The distribution of the strawberry tree is oddly patchy. In the British Isles it grows naturally in western Ireland. It occurs again in western France, and on the Mediterranean coast; but, whereas in Ireland it grows to tree size, in continental Europe it normally develops only into a shrub. One theory is that the strawberry tree has survived mainly in areas left untouched by glaciers in the Ice Age. Within historical times it certainly grew more widely than it does today, and its disappearance may well be accounted for by the fact that it makes a good charcoal and burns well. Its reddish brown wood is hard and close-grained, though liable to splitting, and is used for inlay and marquetry.

Arbutus unedo is generally a short tree, rarely more than 10m (30 ft) in height and often it is no more than a large shrub. This effect is exaggerated by the fact that the branches of the tree tend to grow from near the base of the trunk, often leaning and twisted, giving it a low sprawling appearance.

As well as its dark, waxy evergreen leaves and unusual winter fruits, the strawberry tree has attractive reddish-brown wood. This dark bark peels off in strips quite regularly to reveal brighter wood beneath. The wood burns well as charcoal and the wholesale felling of the tree for this purpose has contributed to its demise.

However birds readily consume the fruits raw and these are especially welcome as the flowering period is between October and December when there is little else on offer in the way of food. It is also assumed that the erratic behaviour of some birds when feeding on the fruits is due to consuming soft fruit that has gone over, giving the birds a natural shot of medronho. The white flowers take about a year to ripen and so there are often blooms and berries on the tree at the same time. This late flowering time, while helpful to birds, is probably one reason why the tree is so rare in the British Isles now – there simply aren’t enough insects to carry out pollination at this time of year.

Medronho is a strong spirit made from distilled berries from the strawberry tree, the fruit itself is a bit bitter but generally doesn’t taste of much. When turned into alcohol though, it produces a fiery spirit. The drink often known as “Aguardente do Medronho” is the cause of many a zig zagging old man on a motorbike! Aguardente – meaning literally Teeth water.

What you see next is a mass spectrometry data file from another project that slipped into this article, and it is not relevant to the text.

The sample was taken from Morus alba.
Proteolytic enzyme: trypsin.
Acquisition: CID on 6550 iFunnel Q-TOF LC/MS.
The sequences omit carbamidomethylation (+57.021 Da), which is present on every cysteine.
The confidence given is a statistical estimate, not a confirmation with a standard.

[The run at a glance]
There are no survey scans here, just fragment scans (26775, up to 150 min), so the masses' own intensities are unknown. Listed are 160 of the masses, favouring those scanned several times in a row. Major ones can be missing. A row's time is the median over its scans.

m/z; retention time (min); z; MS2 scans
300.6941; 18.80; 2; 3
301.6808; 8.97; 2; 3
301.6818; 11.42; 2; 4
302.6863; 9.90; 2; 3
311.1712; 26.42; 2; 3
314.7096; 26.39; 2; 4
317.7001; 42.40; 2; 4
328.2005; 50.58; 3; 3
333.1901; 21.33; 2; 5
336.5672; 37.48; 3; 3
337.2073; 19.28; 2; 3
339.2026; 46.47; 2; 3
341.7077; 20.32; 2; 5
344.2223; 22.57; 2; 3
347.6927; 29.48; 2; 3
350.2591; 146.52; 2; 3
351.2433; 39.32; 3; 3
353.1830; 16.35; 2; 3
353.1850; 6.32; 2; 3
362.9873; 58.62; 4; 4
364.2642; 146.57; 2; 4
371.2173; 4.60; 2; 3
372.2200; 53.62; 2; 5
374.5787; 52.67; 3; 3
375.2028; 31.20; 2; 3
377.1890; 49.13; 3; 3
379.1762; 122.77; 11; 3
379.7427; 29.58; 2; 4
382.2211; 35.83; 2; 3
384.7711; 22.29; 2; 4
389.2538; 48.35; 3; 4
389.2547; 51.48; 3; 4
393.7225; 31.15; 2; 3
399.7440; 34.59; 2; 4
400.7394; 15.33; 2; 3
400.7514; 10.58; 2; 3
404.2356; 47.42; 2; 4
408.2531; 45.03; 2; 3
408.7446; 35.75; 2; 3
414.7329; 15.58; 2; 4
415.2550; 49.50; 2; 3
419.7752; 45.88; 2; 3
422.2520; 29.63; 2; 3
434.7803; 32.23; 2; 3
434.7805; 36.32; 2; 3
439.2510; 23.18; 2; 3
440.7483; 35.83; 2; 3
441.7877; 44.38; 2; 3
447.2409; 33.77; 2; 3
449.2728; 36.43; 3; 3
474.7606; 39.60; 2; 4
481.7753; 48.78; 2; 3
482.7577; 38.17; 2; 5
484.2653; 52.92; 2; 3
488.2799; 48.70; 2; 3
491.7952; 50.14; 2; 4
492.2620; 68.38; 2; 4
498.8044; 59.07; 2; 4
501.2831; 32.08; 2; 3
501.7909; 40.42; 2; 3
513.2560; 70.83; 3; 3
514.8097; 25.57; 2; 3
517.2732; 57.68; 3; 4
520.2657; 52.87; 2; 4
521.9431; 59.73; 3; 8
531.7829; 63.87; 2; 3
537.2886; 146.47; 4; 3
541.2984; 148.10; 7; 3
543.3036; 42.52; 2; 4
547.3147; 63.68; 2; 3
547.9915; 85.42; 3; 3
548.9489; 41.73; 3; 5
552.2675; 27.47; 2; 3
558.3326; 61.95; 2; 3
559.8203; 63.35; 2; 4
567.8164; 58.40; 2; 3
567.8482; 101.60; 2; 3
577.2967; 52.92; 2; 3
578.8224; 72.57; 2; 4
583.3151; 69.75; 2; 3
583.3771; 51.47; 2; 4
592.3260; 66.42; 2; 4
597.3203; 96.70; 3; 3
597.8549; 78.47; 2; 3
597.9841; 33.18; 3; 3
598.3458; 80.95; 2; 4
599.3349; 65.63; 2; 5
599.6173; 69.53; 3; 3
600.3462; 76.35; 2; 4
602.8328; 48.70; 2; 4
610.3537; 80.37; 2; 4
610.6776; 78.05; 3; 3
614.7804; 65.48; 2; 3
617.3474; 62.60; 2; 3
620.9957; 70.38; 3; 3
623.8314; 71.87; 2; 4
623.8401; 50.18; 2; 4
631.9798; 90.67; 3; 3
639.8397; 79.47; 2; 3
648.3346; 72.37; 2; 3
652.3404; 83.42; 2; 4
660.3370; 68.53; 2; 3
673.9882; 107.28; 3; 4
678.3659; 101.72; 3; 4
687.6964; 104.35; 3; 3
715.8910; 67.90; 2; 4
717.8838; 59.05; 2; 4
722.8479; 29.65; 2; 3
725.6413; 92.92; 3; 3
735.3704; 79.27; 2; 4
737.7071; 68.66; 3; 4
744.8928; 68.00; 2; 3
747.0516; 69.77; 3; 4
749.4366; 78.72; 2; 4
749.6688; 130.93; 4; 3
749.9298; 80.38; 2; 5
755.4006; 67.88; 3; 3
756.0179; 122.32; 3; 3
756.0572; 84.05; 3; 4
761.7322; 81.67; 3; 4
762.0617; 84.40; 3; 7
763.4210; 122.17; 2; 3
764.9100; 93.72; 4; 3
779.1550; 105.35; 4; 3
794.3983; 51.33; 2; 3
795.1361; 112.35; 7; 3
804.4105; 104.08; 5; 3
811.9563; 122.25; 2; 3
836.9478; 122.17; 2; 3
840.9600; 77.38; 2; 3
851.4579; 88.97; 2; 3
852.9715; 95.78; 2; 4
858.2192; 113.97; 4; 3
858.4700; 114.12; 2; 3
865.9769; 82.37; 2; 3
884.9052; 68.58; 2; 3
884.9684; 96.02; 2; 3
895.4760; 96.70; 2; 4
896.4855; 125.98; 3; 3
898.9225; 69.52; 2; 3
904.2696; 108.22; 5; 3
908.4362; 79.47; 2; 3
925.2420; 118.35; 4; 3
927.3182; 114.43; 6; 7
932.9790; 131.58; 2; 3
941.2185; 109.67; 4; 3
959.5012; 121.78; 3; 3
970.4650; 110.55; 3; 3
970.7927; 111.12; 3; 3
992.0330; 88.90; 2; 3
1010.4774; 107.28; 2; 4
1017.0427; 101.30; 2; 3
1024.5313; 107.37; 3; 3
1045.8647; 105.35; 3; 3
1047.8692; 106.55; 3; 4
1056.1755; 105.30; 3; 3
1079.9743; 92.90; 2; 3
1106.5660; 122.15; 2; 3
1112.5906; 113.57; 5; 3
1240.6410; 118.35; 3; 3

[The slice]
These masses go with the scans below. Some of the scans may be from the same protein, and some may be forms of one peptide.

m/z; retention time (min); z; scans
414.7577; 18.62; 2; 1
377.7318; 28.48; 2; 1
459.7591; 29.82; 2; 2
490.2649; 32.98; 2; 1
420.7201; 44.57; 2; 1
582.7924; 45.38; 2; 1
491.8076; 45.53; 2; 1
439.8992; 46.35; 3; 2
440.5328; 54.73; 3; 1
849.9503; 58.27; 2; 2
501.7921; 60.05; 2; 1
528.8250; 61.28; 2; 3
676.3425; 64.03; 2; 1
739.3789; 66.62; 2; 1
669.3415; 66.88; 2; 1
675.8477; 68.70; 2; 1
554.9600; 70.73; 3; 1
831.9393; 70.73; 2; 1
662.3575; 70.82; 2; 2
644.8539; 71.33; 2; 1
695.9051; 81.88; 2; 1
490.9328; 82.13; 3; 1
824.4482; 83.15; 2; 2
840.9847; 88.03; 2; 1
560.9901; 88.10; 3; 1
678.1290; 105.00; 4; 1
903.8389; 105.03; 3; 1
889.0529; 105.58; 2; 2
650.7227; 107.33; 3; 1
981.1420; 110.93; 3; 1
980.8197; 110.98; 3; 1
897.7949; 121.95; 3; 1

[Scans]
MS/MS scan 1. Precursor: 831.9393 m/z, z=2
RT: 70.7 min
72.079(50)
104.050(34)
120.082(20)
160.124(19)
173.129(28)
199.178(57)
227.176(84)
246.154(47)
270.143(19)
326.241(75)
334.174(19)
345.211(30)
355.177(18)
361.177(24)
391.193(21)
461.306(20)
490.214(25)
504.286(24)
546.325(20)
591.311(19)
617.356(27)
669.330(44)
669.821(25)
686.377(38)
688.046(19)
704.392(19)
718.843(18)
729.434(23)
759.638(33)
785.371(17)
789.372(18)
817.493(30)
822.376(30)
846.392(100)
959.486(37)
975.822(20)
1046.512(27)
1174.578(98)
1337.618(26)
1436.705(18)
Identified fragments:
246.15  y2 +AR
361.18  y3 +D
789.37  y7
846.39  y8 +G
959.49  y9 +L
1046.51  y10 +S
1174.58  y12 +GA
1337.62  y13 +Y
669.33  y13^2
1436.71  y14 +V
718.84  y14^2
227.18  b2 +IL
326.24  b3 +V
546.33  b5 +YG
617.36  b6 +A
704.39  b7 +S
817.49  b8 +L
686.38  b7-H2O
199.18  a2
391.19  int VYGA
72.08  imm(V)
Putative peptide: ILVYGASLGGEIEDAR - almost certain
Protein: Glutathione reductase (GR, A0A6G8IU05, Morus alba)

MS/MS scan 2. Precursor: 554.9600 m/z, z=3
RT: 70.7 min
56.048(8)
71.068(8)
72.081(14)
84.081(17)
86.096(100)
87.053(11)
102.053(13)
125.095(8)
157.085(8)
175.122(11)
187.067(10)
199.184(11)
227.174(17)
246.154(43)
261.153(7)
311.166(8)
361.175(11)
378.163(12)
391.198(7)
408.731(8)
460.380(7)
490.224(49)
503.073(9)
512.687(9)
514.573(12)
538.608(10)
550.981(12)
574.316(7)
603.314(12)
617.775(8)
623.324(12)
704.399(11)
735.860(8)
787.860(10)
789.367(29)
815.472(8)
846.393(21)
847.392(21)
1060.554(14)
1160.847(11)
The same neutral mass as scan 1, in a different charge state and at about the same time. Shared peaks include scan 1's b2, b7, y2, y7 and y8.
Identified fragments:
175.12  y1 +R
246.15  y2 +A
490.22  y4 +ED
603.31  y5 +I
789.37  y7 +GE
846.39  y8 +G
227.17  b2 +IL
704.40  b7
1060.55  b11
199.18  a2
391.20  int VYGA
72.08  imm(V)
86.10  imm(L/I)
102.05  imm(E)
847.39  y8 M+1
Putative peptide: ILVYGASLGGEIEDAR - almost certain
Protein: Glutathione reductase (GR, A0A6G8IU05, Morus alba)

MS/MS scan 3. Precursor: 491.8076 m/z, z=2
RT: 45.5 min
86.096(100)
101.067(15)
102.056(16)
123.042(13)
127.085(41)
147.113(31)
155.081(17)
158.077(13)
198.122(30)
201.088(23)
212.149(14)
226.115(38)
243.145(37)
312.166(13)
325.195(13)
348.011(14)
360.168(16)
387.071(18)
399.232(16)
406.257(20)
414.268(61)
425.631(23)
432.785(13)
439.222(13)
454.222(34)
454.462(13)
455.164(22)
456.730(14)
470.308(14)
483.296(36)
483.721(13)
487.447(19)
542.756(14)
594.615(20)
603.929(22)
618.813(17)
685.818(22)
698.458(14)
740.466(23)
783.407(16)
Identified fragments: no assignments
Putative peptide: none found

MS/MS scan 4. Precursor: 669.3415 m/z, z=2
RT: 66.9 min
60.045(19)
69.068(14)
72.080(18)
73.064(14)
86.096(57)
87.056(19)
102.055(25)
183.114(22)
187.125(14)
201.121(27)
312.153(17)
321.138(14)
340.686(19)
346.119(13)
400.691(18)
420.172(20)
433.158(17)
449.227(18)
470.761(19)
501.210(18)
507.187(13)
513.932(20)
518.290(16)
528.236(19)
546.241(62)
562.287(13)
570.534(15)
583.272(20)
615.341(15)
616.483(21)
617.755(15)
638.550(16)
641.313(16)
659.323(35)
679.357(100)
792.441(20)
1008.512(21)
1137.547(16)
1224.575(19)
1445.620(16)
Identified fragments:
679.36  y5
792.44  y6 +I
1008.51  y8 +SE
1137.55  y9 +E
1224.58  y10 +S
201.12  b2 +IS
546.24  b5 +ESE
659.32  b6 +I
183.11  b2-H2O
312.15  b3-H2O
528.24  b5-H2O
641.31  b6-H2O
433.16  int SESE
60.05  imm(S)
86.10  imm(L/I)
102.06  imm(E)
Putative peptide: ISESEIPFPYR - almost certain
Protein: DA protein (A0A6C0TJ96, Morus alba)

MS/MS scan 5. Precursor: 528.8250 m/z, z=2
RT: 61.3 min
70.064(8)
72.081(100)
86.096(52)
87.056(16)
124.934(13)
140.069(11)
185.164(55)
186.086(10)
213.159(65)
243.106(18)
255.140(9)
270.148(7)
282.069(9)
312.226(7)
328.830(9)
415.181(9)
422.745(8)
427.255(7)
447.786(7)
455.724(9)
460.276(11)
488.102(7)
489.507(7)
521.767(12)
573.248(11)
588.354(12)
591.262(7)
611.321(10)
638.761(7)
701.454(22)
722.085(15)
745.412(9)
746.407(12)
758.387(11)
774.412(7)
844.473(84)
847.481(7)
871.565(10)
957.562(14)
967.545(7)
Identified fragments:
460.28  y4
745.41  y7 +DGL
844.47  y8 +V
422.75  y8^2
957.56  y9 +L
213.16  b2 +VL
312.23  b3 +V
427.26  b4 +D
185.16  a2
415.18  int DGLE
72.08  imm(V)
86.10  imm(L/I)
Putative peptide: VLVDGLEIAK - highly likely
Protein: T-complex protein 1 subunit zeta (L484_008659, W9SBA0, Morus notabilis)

Traditionally homebrewed it can reach up to 84% but the commercial versions which you will be able to buy in the shop are most likely between 40% and 50%, in some of the smaller bars in the Monchique and Silves region, you will see it being poured from a plastic bottle, this is the real stuff not the weakened commercial stuff!

Aquardente is the actual liqueur much like vodka, and Medronho is the fruit that gives it a special flavour. Similar to the strawberry, the Medronho fruit has its seeds on the outside and a soft flesh on the inside, with a small delicate pit in the center. The fruit is small and round, with an orange and deep red colour, biting into the fruit one feels its graininess, but when bitten through it’s soft and delicate center collapses with a mellow meaty sweetness. When ideally ripened, the bumpy exterior turns an almost black in colour, this is when these little strawberry balls are ideal for harvesting and making of Aguardente de Medornho.

Aguardente is normally served as an after dinner drink and is well known as “Um Chierinho”, if asked at a restaurant this is what the server is referring to, and you have the option of having it on the side or directly in your coffee. Aguardente is also a potent drink and not for the timid, but you only live once so give it a go! It’s also a fantastic sipping drink for dry desserts like chocolate salame and morgado, but for a truly “inside” taste of the Algarve try Aquardente de Medronho with a good “Figo Cheio”, a dried fig stuffed with almonds and spices.

Happy Daze

Cats in the Cradle

Right from the off let’s state that some people are going to become marginally hacked off with me for writing this blog, but it kind of follows in my theme, we have an ongoing battle with critters that nibble, dig up or squash stuff in our gardens. Perhaps this posting would have occurred later on however, I have things on the brain regarding Bob, and need to unload. Bob is our cat here in Grange, along with his many cat mates they are the scourge of this garden. However, the main emphasis is about ‘critters’ of all kinds who take up residence in our contract gardens.

Bob the Cat in full summer sleep mode

It may be helpful to itemise the critters that cause damage in some gardens. Of course the type of critters in our gardens are likely to be affected by our rural aspect in the English Lake District. Potentially folk who possess a rooftop garden in Soho are unlikely to have their roses ravaged by red deer.